We are getting better in optimizing the compatibility of organs, and have thereby made transplantations feasible, but the lack of available donors is a huge problem. Attempts are being made to get people signed up for donor programs, but this is not enough to cover the gap. Novel attempts are being made to grow artificial organs in the lab. While it has been possible to grow tissues for quite some time, creating a fully-fledged organ suitable for transplantation has so far been impossible. Scientists from the UK and Italy have however succeeded in getting a functional lab-grown kidney transplanted in an animal.
Thursday, October 18, 2012
It is unlikely to go through a relationship without ever getting into a fight. Most couples occasionally have their disagreements, although some fight more intensely than others. Because men and women are quite different in their behaviour and their way of dealing with stress, it is interesting to find out how both groups respond to stressful situations within a relationship. To this end, researchers from Penn State University set out to discover how men and women respond to certain situations when they are expecting their first child, which can be regarded as a stressful situation.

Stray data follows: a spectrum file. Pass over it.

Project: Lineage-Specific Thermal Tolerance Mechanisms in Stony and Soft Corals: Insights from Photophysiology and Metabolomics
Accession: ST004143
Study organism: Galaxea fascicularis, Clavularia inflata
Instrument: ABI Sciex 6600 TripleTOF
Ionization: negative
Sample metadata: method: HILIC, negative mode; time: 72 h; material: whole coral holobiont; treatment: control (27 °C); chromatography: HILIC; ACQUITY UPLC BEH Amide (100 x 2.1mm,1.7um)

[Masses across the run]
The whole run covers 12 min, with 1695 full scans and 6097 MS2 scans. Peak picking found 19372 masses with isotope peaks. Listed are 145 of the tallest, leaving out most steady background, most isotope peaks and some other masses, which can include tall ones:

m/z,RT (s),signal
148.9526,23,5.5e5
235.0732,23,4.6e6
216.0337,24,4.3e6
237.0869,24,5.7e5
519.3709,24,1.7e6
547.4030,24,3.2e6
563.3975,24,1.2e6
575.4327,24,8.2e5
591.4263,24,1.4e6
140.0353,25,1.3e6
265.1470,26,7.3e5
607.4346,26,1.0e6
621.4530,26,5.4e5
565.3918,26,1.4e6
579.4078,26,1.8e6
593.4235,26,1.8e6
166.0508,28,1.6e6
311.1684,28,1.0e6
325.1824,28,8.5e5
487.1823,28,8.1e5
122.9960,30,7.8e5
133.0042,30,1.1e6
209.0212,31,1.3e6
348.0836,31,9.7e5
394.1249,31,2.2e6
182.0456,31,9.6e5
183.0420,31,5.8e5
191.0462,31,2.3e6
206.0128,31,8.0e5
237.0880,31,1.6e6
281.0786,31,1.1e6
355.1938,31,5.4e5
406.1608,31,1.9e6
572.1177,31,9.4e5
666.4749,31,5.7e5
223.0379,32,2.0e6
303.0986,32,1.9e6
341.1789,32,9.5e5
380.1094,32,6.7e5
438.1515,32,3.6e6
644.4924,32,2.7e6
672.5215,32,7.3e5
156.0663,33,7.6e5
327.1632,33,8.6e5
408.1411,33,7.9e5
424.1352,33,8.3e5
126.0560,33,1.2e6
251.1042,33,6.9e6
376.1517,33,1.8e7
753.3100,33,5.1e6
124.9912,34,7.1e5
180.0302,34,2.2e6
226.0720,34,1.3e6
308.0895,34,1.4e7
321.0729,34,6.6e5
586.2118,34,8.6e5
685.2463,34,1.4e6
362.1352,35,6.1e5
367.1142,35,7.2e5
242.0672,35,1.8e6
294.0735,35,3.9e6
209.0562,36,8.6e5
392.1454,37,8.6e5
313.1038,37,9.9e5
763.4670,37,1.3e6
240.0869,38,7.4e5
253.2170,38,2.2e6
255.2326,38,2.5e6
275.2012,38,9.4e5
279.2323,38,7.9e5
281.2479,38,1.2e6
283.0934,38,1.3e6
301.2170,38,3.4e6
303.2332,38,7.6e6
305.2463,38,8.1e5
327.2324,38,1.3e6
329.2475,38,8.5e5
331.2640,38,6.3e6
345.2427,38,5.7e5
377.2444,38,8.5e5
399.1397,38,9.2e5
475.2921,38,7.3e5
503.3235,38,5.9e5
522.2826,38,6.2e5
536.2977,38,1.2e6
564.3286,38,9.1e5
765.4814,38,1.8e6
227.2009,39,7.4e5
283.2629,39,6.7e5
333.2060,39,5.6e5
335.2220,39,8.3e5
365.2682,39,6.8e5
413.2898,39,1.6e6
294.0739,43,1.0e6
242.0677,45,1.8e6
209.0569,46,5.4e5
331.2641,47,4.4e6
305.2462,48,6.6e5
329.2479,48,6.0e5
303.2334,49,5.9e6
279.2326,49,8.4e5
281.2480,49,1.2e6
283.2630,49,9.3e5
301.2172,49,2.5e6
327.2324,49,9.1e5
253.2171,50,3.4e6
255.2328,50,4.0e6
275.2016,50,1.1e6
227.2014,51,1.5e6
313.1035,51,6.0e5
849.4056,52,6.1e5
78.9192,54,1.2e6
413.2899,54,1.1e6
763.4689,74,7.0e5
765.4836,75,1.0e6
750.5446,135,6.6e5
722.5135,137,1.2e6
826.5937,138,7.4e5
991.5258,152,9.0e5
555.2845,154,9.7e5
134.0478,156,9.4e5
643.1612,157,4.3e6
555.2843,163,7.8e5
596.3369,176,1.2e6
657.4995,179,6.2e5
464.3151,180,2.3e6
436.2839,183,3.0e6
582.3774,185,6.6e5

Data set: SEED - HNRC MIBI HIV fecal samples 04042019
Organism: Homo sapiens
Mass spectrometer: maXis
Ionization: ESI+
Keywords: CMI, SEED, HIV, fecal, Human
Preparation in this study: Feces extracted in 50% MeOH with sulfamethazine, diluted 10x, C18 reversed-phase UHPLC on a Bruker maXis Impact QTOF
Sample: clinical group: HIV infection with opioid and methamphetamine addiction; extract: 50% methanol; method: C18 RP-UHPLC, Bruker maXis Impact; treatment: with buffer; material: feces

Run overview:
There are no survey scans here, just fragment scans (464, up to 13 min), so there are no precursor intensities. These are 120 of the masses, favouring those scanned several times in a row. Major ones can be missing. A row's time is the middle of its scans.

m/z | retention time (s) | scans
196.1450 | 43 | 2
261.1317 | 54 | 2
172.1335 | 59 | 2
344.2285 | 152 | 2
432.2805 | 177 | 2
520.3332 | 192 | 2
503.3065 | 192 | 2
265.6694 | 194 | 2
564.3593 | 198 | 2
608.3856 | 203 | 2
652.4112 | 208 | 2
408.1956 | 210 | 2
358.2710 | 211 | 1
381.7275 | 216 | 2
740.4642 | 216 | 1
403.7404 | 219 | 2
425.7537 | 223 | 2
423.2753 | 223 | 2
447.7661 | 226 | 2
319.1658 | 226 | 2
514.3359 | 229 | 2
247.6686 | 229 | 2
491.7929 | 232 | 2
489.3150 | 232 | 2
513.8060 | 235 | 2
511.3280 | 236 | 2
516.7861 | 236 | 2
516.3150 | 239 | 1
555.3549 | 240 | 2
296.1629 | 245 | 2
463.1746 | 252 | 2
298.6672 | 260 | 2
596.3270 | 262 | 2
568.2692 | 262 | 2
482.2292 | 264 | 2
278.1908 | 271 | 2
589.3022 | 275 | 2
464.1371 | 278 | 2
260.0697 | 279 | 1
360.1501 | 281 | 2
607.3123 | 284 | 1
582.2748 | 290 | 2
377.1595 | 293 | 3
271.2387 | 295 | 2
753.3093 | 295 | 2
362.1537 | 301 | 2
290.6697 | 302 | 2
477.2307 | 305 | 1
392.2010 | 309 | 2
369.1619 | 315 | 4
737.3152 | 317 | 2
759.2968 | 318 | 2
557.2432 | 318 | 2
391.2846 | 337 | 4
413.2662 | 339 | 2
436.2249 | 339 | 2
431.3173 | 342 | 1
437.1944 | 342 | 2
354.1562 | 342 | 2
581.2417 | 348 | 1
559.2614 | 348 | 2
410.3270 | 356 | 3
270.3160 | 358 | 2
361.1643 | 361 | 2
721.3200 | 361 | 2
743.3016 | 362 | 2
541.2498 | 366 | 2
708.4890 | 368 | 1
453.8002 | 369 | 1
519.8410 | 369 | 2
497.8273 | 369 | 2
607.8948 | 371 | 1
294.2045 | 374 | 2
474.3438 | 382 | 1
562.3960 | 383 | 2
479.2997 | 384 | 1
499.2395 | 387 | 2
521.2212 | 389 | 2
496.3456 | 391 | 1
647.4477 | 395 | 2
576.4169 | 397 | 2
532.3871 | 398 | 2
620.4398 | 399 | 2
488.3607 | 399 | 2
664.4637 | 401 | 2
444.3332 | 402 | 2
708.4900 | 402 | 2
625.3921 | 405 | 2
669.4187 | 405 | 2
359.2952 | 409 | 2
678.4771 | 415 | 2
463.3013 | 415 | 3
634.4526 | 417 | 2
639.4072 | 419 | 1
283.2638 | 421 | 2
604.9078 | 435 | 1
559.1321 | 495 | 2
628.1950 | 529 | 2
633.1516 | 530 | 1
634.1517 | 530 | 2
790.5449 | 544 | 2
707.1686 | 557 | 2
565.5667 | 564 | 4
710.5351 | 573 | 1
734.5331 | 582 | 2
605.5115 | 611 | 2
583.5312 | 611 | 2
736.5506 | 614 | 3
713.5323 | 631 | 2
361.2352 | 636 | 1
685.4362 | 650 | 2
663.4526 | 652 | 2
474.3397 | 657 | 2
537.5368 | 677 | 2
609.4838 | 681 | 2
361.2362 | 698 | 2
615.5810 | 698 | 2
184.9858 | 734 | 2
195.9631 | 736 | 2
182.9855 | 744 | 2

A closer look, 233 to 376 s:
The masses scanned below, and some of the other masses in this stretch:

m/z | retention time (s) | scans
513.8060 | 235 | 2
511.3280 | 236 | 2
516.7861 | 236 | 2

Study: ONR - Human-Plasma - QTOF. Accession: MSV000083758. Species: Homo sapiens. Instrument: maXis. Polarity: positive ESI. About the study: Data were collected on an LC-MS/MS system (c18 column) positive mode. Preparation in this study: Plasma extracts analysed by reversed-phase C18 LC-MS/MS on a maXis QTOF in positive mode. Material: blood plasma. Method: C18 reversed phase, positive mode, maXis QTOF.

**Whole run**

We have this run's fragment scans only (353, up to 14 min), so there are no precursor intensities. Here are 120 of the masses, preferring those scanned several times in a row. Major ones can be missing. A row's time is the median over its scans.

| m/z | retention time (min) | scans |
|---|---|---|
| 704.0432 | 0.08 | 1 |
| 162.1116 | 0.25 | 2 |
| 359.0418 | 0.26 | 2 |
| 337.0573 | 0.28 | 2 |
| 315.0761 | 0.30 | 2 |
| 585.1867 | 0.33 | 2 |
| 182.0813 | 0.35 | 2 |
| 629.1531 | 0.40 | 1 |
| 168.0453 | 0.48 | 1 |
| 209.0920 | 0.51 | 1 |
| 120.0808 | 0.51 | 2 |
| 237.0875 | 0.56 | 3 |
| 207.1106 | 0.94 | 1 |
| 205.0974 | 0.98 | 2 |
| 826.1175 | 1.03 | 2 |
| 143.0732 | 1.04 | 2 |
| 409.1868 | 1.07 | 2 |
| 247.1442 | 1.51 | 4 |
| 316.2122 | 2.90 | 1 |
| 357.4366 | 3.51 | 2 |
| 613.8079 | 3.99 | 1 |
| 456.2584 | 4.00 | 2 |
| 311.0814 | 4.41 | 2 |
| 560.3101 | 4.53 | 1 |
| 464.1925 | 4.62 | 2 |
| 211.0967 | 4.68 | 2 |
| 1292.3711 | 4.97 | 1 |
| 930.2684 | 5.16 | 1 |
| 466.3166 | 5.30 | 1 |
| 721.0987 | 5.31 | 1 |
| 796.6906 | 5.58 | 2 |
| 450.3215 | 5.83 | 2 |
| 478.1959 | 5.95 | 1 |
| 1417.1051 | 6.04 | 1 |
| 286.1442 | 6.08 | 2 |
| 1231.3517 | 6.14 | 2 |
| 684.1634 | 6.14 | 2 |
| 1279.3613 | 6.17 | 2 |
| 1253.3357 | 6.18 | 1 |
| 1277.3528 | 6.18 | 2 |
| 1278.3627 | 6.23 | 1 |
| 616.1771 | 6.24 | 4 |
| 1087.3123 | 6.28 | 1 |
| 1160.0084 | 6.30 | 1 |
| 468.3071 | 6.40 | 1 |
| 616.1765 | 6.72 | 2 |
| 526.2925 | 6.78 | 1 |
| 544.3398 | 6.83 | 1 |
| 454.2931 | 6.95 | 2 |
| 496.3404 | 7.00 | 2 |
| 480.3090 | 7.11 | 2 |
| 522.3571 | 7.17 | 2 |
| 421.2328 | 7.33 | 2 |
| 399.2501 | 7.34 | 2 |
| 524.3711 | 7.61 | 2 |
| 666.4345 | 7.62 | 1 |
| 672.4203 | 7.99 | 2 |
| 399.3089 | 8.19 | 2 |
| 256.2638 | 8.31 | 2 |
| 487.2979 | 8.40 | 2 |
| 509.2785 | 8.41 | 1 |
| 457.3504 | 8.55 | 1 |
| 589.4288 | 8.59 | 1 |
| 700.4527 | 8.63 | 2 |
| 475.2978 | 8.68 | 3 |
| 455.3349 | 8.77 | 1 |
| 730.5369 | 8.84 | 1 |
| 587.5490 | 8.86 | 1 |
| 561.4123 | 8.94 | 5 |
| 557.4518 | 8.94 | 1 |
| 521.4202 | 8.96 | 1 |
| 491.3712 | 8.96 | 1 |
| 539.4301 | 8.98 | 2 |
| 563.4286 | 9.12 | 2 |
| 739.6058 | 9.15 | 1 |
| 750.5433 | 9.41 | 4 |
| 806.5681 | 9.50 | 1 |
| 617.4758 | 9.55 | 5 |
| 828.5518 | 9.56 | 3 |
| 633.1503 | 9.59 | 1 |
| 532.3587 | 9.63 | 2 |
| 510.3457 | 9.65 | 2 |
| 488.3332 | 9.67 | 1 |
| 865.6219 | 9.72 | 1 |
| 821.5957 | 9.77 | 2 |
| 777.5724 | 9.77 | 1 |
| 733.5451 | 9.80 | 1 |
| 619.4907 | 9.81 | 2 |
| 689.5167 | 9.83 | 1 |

Tuesday, October 16, 2012
We all know the earth orbits the sun, similar to the way other planets in our solar system do. The ever-increasing abilities of telescopes have revealed that we are by far not the only solar system; our own galaxy contains billions of them, and we have already found other planets orbiting stars. A recent discovery found that stars do not necessarily need to have several planets in their orbit. In fact, a single planet was shown to orbit a total of four stars. So far, no similar discoveries have ever been made.
Monday, October 15, 2012
Humans are social beings, just like many other intelligent mammals. Not only do we prefer social contact, we actually need it: an experiment in barbaric medieval times revealed that children that never received any social contact died prematurely. While the experiment was supposedly conducted by the order of an alleged mad Roman emperor that tried to see whether language deprivation would make the children hear the voice of angels, it does highlight an interesting primary need for the proper development of a human being. Now, in a perhaps more ethical experiment, social contact was also seen to reduce a certain type of pain.